Correlational finding on Happiness and Life-adjustment inventories
Subject code: L04ag

StudyBernheim et al. (2006): study DE 1990
TitleThe Potential of Anamnestic Comparative Self Assessment (ACSA) to Reduce Bias in the Measurement of Subjective Well-Being.
SourceJournal of Happiness Studies, 2006, Vol. 7, 227 - 250
DOIDOI:10.1007/s10902-005-4755-0
PublicPatients university hospital, Berlin, Germany 1990-2003
SampleNon-probability chunk sample
Non-Response
Respondents N =2584

Correlate
Author's labelLSI
Page in Source 233/235
Our classificationLife-adjustment inventories, code L04ag
Operationalization
Life Satisfaction Inventory (LSI), 14 item 
questionnaire dealing with satisfaction with domains of 
life such as family, sex-life and health (Munthy 1991)
Remarks
The question on happiness used below was the last and 
15th item in this questionnaire

Observed Relation with Happiness
Happiness
Measure
StatisticsElaboration/Remarks
O-SLW-c-sq-v-5-qr=+.57 p < .001


Appendix 1: Happiness measures used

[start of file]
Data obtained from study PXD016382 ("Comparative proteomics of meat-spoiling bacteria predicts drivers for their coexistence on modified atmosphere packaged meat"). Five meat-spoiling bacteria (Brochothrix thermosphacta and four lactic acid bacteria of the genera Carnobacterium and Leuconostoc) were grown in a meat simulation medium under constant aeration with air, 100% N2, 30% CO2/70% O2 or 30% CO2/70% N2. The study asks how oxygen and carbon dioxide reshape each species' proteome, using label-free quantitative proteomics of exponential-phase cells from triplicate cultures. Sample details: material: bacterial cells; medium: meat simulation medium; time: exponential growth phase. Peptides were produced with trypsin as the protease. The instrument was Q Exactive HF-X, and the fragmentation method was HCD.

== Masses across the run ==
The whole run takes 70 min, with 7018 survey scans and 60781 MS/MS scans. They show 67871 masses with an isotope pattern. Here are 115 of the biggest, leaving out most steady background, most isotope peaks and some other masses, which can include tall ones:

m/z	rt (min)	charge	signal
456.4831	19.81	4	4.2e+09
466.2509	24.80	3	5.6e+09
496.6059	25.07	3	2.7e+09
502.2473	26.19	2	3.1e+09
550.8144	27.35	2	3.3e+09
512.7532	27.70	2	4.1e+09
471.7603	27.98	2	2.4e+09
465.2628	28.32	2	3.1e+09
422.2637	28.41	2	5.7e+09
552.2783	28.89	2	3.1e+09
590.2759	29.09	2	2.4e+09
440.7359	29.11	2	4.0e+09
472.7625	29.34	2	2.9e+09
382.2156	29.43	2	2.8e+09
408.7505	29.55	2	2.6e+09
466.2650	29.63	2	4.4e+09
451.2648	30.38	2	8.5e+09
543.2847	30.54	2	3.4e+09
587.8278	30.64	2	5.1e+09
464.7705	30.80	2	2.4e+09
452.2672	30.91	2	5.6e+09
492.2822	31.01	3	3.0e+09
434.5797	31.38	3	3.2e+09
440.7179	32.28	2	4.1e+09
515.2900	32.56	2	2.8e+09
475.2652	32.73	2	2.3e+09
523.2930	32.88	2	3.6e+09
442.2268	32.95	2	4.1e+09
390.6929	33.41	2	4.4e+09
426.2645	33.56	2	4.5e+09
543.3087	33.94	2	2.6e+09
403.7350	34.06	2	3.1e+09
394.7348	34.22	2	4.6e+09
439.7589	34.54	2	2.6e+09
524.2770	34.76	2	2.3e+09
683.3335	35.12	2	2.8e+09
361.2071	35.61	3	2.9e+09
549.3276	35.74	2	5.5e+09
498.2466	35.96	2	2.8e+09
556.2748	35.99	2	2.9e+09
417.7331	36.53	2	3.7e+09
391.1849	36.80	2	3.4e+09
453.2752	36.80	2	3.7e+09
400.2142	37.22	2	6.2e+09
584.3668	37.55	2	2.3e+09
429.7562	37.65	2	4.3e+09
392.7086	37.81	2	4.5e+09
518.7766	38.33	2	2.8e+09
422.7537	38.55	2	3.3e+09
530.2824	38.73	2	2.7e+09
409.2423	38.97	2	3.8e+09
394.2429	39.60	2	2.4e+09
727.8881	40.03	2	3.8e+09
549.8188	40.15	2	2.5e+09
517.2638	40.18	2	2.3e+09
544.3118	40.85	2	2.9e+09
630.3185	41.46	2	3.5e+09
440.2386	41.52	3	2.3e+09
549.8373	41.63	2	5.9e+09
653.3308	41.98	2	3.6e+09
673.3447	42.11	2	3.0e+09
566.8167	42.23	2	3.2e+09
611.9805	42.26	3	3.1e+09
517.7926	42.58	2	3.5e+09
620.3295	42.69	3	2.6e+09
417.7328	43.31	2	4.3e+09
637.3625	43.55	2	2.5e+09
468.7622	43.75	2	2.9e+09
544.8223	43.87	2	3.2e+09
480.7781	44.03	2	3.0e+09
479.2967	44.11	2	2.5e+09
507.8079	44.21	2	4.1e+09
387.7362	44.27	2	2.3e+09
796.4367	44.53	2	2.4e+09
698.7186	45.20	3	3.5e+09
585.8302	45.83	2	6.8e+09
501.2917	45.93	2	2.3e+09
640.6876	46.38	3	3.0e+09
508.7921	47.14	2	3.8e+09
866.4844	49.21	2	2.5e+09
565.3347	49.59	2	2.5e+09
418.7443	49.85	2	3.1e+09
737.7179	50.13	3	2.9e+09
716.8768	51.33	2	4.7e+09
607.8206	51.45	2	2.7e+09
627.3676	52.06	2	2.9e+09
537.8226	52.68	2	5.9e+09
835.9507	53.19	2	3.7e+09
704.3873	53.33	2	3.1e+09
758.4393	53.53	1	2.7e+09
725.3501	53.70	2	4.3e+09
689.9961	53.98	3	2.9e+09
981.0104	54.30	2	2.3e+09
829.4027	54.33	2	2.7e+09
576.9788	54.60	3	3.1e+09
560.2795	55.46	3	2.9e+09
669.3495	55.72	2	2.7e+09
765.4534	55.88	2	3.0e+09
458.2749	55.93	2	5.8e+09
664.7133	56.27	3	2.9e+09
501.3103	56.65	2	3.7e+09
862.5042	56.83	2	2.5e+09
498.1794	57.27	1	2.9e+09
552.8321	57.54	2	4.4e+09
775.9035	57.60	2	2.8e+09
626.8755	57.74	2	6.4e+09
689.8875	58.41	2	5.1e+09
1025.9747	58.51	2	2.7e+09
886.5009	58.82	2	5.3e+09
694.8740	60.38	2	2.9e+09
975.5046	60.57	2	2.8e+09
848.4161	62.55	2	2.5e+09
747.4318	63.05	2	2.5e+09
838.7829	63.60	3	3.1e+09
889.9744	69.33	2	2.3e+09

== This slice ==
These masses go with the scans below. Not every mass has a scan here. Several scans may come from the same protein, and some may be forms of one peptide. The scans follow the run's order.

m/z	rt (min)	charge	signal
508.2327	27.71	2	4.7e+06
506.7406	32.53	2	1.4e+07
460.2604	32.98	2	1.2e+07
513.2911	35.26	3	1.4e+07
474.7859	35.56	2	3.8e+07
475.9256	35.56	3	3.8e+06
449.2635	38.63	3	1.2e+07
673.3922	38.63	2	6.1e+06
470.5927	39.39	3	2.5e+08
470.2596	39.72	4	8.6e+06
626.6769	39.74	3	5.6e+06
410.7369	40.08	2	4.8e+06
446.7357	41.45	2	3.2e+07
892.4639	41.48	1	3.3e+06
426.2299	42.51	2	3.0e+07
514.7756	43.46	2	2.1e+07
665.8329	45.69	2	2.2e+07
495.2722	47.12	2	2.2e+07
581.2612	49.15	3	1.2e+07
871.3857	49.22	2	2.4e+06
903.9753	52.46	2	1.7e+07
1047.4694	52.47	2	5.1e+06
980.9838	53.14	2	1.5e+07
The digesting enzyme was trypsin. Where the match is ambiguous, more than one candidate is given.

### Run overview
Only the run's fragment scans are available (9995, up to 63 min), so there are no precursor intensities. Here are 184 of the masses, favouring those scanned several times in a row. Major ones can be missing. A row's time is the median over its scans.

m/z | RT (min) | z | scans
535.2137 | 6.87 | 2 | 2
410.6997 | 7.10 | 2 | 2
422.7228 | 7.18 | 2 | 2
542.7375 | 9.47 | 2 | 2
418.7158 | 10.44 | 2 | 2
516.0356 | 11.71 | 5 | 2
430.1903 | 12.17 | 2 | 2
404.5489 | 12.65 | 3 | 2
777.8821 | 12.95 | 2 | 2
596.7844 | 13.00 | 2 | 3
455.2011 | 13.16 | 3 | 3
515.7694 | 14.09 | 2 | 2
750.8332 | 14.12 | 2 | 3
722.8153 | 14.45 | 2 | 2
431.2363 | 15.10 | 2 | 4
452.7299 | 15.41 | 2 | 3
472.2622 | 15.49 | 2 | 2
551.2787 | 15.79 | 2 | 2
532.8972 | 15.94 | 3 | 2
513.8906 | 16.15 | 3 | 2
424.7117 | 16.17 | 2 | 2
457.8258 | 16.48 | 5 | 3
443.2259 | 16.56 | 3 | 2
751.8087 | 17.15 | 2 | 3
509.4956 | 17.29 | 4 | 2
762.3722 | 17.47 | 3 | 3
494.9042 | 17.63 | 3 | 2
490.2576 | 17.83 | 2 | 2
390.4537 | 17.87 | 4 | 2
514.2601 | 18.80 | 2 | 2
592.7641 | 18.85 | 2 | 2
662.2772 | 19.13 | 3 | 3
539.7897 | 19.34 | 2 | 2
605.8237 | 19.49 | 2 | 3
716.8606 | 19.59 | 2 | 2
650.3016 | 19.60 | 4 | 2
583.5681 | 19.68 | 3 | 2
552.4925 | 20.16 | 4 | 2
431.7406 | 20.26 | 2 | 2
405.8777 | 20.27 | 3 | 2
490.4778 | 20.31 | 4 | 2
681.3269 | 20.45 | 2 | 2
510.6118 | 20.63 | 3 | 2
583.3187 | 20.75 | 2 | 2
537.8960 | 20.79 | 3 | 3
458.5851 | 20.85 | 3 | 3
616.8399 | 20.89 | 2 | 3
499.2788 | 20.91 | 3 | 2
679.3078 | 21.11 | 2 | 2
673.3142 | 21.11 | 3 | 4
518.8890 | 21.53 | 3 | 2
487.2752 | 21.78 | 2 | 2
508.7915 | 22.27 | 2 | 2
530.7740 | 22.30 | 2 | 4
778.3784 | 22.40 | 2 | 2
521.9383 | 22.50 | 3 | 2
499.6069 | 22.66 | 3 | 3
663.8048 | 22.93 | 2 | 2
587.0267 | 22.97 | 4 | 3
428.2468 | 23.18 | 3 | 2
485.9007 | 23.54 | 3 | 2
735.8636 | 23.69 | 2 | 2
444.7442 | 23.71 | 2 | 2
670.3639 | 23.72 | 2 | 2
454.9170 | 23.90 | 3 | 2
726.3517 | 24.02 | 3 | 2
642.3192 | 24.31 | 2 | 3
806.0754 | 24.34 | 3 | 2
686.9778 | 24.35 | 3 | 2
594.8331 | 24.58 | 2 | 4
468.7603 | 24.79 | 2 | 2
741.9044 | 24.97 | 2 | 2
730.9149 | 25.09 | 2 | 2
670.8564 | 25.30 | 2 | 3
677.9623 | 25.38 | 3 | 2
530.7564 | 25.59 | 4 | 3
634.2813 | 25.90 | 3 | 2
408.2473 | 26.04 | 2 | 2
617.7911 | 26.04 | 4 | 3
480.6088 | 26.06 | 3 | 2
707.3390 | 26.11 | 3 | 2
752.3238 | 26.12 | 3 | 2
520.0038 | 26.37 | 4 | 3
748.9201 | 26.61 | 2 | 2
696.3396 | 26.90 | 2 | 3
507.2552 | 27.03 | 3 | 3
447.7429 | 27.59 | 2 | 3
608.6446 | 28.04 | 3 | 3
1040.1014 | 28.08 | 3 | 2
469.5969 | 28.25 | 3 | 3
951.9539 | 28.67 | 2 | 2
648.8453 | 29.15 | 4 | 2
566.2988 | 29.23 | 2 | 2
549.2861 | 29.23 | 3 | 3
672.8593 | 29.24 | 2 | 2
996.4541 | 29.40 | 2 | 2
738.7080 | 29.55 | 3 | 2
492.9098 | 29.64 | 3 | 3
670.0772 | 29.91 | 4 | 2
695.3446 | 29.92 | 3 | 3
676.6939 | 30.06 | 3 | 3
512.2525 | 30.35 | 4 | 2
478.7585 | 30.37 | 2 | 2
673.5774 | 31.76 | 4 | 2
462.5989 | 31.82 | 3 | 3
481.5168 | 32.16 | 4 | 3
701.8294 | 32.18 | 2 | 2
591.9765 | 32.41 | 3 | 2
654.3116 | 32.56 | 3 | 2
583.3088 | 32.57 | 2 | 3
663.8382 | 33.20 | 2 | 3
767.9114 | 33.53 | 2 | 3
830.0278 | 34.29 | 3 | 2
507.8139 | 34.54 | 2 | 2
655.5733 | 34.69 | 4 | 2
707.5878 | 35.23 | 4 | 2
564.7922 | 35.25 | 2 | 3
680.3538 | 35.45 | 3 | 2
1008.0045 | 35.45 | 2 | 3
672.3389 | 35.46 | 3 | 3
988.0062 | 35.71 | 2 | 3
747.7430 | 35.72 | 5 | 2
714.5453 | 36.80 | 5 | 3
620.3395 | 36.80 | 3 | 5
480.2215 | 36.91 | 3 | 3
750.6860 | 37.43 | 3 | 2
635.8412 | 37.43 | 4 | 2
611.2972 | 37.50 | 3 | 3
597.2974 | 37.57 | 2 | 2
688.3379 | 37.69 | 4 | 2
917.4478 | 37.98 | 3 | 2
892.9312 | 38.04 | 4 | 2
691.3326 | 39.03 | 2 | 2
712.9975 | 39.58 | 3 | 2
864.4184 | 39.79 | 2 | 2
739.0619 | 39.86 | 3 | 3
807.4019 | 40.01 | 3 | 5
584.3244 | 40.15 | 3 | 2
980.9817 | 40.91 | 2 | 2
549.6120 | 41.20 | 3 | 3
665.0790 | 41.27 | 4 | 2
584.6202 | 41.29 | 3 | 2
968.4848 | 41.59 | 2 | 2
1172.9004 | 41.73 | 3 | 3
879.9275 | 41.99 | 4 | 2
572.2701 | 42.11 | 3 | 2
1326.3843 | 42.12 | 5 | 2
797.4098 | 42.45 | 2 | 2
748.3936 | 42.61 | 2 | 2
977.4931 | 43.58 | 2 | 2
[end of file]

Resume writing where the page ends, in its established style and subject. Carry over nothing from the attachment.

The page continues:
CodeFull Text
O-SLW-c-sq-v-5-qSelfreport on single question:

Currently I am .. with life as a whole
1 very dissatisfied
2 dissatisfied
3 neither satisfied, nor dissatisfied
4 satisfied
5 very satisfied


Appendix 2: Statistics used
SymbolExplanation
rPRODUCT-MOMENT CORRELATION COEFFICIENT (Also "Pearson's correlation coefficient' or simply 'correlation coefficient')
Type: test statistic.
Measurement level: Correlate: metric, Happiness: metric
Range: [-1; +1]

Meaning:
r = 0 no correlation ,
r = 1 perfect correlation, where high correlate values correspond with high happiness values, and
r = -1 perfect correlation, where high correlate values correspond with low happiness values.
Source:
Ruut Veenhoven, World Database of Happiness, Collection of Correlational Findings, Erasmus University Rotterdam.
https://worlddatabaseofhappiness.eur.nl